26 January 2007

Behind the Great (Fire)Wall

Here's something I wish I knew more about:

Zhang Shiliang, who is in charge of the use of open source software in Beijing's Pinggu County government, spoke about the problems of Linux use in his organization. Chinese government is one of the biggest Linux buyers in the country. Since the Pinggu government began to push the use of open source software in 2004, 85% of their 4,680 computers have installed Linux or other open source software. But 53% of them still have to install Microsoft Windows as well, because their superior government uses Windows or other operating systems -- even other incompatible editions of Linux.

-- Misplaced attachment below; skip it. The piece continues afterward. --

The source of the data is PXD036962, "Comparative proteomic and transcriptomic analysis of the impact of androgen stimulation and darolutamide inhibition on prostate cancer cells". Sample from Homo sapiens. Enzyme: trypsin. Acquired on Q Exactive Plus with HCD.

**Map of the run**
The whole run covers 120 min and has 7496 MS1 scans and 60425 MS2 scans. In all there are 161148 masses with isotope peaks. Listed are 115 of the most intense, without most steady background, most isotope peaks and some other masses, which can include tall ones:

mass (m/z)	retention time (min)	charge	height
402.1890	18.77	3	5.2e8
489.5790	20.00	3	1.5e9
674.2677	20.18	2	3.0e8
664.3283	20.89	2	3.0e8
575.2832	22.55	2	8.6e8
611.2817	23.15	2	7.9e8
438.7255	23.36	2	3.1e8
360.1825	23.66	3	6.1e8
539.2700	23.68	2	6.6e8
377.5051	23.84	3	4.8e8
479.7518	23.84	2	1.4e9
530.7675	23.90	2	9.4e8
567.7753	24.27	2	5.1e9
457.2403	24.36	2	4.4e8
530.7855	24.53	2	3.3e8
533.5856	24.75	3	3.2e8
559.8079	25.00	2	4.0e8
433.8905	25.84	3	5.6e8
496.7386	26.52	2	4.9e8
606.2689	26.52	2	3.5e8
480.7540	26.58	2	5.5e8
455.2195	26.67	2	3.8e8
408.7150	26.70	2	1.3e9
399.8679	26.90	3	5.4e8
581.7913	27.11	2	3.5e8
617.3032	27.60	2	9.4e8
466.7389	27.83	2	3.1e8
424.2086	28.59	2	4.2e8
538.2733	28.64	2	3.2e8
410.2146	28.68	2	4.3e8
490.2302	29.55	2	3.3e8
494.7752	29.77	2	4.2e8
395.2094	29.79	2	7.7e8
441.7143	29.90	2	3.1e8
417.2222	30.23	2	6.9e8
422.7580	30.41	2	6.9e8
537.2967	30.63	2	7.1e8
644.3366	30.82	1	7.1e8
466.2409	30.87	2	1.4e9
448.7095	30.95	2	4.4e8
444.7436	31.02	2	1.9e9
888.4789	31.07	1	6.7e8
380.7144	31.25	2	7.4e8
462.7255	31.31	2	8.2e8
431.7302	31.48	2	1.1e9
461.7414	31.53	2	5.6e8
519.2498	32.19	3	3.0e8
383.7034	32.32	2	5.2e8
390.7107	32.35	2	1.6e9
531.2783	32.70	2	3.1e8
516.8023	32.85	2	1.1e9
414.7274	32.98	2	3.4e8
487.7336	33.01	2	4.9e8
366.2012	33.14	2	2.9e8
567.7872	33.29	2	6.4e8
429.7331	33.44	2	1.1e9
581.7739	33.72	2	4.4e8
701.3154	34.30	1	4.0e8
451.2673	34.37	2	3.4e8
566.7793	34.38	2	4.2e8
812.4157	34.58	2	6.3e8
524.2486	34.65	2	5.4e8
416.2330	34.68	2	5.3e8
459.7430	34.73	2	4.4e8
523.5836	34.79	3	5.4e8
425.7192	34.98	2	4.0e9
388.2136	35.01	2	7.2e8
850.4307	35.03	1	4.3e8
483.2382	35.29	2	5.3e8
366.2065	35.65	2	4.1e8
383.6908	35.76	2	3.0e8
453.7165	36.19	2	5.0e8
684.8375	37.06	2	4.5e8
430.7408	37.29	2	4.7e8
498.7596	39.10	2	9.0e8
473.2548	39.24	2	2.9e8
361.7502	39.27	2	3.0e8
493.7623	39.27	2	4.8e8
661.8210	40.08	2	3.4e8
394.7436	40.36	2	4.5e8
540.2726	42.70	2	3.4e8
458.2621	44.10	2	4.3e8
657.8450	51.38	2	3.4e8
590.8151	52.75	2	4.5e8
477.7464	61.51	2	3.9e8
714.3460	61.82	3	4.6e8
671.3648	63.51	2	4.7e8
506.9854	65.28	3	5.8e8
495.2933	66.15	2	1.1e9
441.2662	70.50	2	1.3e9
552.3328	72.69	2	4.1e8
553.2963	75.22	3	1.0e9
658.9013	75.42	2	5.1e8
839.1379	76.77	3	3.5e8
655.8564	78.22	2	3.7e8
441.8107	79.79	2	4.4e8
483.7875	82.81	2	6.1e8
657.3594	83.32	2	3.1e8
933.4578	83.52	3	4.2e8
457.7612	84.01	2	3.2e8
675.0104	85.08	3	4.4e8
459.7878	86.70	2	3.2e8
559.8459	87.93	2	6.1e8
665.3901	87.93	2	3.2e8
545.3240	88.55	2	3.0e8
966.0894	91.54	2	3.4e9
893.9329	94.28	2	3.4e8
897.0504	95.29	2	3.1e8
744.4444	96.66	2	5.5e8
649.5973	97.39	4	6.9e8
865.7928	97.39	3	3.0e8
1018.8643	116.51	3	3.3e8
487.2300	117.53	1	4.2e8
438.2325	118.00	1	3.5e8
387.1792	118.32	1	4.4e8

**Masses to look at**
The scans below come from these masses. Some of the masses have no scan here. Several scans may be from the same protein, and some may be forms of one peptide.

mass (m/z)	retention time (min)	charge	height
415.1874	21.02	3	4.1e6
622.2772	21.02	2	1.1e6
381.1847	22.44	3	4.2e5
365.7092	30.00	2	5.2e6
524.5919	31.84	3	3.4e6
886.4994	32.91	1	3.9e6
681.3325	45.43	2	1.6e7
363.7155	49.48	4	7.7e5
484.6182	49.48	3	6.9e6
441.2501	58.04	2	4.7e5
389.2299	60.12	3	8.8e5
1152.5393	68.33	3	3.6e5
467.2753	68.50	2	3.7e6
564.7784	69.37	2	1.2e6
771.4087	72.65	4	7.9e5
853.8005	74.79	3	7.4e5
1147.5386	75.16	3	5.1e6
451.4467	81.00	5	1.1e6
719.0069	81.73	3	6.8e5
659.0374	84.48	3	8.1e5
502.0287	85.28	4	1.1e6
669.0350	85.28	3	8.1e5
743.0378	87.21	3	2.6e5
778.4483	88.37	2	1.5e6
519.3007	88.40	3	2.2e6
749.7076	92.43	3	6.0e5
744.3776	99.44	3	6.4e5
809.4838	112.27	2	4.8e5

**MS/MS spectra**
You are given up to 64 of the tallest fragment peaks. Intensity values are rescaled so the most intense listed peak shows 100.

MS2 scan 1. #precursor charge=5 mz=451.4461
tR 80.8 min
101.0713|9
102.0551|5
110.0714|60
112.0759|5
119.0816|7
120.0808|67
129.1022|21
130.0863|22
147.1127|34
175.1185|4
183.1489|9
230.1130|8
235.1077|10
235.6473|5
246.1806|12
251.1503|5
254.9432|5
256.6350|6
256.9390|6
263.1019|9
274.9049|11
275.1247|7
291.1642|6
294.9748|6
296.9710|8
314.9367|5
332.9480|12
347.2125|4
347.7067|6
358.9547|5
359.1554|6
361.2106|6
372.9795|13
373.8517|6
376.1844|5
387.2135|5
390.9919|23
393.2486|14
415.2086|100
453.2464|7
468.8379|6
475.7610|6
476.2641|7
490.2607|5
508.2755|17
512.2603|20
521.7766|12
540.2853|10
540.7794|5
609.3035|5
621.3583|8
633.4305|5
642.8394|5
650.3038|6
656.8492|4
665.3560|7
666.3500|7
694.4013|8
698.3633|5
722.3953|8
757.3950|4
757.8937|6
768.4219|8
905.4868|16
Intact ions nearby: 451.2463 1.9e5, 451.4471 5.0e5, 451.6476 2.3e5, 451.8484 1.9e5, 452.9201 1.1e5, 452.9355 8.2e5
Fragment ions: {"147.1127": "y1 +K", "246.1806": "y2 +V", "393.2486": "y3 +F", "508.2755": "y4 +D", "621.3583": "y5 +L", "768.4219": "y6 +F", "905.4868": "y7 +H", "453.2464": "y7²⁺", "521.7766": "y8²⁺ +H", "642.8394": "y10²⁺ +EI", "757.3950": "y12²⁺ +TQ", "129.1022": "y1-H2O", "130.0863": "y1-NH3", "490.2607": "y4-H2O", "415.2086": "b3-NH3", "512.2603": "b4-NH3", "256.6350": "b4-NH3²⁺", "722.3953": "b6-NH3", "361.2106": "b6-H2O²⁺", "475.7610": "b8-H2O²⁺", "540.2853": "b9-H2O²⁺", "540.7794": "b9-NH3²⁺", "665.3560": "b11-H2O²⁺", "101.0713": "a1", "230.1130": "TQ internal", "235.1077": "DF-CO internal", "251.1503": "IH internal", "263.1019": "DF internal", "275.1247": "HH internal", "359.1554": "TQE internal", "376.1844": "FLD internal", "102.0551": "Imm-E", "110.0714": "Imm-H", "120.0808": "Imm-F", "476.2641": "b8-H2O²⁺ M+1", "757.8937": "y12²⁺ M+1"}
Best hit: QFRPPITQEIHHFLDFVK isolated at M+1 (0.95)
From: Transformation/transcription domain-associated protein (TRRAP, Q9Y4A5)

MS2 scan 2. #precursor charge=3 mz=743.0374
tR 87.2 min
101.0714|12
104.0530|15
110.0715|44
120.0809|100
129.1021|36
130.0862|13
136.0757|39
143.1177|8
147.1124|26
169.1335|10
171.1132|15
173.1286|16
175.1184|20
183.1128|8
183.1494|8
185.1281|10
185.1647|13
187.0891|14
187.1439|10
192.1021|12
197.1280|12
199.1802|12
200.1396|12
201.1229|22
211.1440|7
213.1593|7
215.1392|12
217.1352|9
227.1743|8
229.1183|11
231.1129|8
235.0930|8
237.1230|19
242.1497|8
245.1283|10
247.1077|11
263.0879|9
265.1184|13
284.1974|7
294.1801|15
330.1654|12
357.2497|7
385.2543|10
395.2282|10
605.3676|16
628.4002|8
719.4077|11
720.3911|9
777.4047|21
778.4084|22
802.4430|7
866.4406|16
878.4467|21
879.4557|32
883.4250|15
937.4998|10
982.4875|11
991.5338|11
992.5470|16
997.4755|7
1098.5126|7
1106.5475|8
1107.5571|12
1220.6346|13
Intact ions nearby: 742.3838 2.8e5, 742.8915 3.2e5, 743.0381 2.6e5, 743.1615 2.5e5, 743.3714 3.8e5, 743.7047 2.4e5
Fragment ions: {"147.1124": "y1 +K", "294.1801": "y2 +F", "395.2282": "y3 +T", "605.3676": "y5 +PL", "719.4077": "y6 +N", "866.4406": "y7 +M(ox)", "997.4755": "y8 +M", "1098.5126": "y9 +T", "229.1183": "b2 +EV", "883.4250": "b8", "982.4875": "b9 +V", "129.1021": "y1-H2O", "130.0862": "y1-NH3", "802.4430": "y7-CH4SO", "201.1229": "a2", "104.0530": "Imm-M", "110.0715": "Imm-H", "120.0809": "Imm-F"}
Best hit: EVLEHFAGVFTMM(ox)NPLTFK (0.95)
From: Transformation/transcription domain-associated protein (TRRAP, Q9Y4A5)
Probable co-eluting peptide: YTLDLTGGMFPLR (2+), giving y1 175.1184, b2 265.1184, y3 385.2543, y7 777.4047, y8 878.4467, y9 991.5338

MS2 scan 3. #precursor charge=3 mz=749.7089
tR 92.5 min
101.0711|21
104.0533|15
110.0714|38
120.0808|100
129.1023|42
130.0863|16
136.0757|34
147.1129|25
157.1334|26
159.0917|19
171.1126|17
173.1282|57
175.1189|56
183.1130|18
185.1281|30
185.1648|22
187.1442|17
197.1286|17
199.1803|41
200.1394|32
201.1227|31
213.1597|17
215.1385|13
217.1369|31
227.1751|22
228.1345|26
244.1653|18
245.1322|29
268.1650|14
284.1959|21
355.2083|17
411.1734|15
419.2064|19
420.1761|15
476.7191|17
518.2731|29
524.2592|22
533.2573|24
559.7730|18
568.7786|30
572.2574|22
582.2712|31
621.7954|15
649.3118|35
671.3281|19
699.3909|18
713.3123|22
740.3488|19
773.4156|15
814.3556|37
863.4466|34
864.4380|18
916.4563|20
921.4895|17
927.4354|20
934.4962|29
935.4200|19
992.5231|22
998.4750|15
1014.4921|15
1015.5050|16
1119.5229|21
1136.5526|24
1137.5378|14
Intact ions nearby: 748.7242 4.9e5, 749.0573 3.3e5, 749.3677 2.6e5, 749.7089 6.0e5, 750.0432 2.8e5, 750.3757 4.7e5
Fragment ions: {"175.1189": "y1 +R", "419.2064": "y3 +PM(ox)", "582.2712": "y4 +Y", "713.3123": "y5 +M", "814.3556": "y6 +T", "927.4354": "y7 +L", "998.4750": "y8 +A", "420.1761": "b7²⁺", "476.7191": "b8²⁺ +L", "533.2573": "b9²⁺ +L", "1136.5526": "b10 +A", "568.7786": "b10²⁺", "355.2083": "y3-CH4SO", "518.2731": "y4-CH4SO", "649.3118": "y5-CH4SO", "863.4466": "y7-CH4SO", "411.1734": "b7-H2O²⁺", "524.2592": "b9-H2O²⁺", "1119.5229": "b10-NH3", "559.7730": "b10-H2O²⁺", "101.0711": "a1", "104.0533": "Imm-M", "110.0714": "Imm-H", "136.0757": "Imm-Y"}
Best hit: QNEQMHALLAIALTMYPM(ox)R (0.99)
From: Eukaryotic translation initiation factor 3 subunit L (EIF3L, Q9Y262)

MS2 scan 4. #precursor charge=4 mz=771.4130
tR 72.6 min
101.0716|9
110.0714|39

And some worrying figures at the end:

According to Lu Shouqun, China's sale of Linux was 175 million yuan ($21 million) in 2005, increasing 81% compared with the previous year. The sale of other open source software that year was 160 million yuan ($19 million). In the operating system market, the share of Linux increased from 4.2% to 9.8% between 2003 and 2005.

But Microsoft also won in that game. "In fact, China's increase of Linux users didn't impair the use of Windows," Lu says. According to his figures, Windows' share of the operating system market increased from 55.1% to 64.8% between 2003 and 2005. Linux mainly took users from Unix, whose share decreased from 30.9% to 19.8%.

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